Use the Zoom slider to adjust the red eye area so that you can see all of it (take another peek at figure 25.2).
Choose the Method. For the image of the puppy I chose "Auto Animal Eye". If you're working on a photograph of a human subject you can choose "Auto Human Eye".
Click-and-drag, in the Before preview window, from the center of the pupil outwards until you've created a selection that surrounds the pupil (see figure 25.3)
I started with the pup's left eye (the one on the right in the photograph) and it does have a small glint in it that I'd like to preserve, or even (slightly, VERY slightly enhance). To do so I set the "Center Glint" on and I set the size of the glint. In this case only 2 pixels, but it will be enough to preserve the glint.
If removing the red eye from a portrait leaves black holes in space where your subject's eyes should be, you can actually add a glint to help give the eyes a more realistic appearance.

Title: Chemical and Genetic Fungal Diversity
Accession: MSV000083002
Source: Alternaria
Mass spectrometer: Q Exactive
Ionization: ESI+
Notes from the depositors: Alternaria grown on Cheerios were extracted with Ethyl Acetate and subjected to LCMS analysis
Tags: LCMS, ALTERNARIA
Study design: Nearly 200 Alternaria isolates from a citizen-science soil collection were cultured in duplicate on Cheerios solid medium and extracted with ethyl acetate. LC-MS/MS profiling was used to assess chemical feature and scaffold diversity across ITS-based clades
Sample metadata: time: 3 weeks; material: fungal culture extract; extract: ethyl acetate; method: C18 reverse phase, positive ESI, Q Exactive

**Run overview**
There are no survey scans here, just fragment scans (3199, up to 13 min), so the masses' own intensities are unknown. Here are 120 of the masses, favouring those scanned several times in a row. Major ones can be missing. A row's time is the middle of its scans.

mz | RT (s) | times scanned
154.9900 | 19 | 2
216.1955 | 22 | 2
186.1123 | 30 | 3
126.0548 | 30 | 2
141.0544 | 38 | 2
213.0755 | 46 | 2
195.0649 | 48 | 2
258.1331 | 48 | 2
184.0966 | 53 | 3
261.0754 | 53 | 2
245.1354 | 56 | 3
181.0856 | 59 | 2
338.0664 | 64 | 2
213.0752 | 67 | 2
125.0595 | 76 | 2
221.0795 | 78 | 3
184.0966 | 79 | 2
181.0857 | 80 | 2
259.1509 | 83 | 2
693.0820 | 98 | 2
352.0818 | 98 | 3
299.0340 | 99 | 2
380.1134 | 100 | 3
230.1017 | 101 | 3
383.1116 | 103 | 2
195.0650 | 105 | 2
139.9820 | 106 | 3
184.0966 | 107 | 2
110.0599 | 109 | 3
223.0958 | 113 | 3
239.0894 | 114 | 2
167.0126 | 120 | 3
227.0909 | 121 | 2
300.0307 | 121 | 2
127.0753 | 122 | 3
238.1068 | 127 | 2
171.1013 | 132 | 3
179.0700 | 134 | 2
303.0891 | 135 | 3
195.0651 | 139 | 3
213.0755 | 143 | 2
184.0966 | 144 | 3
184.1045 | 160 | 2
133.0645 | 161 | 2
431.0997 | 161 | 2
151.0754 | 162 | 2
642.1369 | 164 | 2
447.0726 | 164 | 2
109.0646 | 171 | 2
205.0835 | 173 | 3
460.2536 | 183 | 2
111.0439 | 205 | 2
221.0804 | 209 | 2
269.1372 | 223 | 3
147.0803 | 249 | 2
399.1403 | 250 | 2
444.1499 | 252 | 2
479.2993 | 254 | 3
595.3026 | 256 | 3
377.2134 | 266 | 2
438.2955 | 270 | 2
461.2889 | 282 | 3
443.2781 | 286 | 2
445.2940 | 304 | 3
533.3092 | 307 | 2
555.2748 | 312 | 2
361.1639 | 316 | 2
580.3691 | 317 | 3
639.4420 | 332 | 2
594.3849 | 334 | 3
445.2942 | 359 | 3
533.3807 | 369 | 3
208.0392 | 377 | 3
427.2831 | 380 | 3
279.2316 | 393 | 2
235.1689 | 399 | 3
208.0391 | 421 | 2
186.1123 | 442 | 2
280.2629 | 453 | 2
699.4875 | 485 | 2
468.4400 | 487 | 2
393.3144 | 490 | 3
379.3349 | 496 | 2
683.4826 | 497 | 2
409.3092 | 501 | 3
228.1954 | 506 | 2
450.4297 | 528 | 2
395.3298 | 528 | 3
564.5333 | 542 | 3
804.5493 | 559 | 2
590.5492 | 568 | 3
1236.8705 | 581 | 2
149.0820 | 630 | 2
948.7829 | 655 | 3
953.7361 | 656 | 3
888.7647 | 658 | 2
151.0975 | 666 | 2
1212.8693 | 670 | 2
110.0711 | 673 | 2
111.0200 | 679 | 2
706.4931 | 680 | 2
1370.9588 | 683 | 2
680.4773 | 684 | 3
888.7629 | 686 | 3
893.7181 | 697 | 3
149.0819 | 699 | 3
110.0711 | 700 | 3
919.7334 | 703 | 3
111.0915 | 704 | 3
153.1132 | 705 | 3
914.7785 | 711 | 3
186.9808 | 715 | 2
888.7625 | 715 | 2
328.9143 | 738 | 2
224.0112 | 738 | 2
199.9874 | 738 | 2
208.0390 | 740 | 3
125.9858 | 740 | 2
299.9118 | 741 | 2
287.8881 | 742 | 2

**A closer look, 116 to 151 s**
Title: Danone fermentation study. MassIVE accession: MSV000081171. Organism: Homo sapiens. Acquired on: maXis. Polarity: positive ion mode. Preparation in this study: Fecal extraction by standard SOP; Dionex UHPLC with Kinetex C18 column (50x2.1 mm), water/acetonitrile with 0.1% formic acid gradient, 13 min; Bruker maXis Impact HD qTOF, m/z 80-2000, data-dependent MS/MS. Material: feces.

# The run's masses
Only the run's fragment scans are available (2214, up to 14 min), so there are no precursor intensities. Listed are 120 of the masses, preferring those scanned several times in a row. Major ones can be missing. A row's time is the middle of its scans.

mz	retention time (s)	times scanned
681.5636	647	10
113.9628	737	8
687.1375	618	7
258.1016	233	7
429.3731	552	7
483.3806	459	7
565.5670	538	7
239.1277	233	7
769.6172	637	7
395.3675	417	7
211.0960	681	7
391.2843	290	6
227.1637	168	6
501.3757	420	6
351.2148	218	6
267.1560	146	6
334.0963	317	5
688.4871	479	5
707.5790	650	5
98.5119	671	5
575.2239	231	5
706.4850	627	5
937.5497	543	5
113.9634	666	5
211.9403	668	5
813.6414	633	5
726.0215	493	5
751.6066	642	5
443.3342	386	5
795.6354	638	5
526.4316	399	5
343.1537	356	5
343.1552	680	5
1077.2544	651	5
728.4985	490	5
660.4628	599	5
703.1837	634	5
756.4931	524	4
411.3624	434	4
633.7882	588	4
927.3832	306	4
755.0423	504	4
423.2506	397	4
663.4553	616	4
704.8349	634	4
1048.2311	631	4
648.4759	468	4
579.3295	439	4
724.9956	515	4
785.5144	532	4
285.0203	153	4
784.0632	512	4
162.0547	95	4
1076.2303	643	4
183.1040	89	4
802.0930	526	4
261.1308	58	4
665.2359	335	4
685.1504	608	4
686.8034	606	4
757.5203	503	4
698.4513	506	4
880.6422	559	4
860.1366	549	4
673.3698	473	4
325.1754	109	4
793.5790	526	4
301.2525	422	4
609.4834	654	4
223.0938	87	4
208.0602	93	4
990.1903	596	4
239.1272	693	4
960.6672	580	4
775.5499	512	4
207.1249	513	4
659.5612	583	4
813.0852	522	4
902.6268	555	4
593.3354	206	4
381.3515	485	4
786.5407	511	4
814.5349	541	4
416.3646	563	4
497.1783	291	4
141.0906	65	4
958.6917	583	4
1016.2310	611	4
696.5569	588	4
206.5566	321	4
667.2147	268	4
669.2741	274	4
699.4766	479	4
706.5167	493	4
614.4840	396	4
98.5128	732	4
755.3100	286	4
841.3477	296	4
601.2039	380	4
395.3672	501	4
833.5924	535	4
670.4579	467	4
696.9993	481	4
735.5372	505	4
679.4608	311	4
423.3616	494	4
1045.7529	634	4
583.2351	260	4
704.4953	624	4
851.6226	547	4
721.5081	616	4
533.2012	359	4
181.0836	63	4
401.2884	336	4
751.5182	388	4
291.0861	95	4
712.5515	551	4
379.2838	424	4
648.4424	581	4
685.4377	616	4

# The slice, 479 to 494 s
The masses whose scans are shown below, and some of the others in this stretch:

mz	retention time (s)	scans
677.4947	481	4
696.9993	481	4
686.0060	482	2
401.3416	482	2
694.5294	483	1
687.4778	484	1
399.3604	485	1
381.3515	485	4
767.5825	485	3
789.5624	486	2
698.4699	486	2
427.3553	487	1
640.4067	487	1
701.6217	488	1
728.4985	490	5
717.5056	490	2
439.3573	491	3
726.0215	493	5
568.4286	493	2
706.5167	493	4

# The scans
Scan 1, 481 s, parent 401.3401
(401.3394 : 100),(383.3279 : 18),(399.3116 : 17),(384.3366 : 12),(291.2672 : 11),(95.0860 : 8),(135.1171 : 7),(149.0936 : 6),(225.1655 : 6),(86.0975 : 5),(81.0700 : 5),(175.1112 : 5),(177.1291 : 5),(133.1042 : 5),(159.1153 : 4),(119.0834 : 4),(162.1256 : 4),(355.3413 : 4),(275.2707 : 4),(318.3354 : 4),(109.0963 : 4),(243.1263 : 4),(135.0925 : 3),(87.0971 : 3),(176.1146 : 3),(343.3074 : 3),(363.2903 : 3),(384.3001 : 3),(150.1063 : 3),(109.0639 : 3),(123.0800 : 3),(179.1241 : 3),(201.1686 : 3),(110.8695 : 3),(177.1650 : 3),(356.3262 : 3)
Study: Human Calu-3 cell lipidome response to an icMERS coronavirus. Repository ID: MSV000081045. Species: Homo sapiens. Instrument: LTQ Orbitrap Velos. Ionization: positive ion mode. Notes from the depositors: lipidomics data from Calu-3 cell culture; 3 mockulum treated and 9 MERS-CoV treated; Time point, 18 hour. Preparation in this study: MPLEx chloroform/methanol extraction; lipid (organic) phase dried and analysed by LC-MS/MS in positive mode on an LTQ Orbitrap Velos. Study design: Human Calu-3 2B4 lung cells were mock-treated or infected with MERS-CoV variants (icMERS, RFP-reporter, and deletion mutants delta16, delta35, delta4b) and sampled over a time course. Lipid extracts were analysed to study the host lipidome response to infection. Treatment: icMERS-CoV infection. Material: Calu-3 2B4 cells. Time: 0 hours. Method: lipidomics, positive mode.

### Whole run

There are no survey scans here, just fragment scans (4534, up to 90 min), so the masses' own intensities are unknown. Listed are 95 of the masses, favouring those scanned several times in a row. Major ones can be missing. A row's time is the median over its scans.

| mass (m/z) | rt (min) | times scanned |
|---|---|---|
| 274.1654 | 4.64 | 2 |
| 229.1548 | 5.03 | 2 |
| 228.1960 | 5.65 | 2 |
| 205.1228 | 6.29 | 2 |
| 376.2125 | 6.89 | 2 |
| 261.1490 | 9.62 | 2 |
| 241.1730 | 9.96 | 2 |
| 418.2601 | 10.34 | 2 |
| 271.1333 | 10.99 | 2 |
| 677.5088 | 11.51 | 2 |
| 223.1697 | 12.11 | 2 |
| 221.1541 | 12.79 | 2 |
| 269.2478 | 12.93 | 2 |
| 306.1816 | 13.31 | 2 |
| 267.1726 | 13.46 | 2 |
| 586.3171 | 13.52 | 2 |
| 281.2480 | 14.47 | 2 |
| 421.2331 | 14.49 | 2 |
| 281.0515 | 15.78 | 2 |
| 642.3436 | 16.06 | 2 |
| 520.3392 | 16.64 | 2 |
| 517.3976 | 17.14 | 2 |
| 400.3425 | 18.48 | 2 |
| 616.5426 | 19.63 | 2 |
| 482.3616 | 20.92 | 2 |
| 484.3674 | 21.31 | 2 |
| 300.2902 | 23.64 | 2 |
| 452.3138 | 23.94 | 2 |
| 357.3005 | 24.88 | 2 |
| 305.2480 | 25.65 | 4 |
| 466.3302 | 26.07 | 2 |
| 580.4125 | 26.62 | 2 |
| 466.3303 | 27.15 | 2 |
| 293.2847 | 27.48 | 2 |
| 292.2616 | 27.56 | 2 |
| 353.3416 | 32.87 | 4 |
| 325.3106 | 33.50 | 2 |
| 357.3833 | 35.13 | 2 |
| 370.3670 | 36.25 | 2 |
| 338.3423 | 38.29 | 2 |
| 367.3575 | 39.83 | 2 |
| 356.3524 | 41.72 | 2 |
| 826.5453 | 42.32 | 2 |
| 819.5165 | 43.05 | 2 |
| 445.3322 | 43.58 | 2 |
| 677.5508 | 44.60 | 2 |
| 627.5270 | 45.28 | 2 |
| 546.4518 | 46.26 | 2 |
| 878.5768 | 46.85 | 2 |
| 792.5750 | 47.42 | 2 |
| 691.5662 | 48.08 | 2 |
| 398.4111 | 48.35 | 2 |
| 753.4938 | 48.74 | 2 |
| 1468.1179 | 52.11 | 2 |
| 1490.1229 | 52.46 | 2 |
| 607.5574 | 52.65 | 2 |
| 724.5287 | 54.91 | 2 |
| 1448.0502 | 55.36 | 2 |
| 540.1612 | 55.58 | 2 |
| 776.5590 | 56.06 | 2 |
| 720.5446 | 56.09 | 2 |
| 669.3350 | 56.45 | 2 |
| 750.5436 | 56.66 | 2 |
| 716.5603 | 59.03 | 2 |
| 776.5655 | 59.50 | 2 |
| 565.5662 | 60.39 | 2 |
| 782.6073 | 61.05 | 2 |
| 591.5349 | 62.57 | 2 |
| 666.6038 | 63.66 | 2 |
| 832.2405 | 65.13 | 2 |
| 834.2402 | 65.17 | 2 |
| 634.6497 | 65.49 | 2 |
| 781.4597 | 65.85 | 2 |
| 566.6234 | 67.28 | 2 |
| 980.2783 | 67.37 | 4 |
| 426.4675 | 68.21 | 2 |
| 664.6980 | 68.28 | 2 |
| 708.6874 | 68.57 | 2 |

When you've finished up with one eye move on to the next. With the pup's right eye, I turned off the glint. Note that doing so doesn't remove any existing specular highlights.
For both eyes I left the default values for both the Feather and Blur settings. That is I left the Feather set to 1 and the Blur set to 0. If the image you're working with is suffering from a little soft-focus you might want to bump up the Feather or the Blur values a little.
To get the best results turn on the Preview on Image. There's a check box to do so located at the top right of the dialog box. I turned that preview on to help me set the lightness values for both the Glint and the Pupil. I set both of those values to 60 based on observing the changes in the preview as I played with the sliders.
I left the default Color setting, but you may want to play around with this, keeping an eye on the preview as you make changes to see what effect it has on the photographs you're working with. Figure 25.4 shows my final result. Now that's one cute little boxer puppy :)
As always, make sure that you save a copy of your image as a .pspimage file so that you can come back to it later if necessary and make any subsequent changes or re-edits.
That's it for now... Be sure to check out some of our other Paint Shop Pro tutorials including the next one that will demonstrate how to brighten and whiten the smile of your portrait subjects.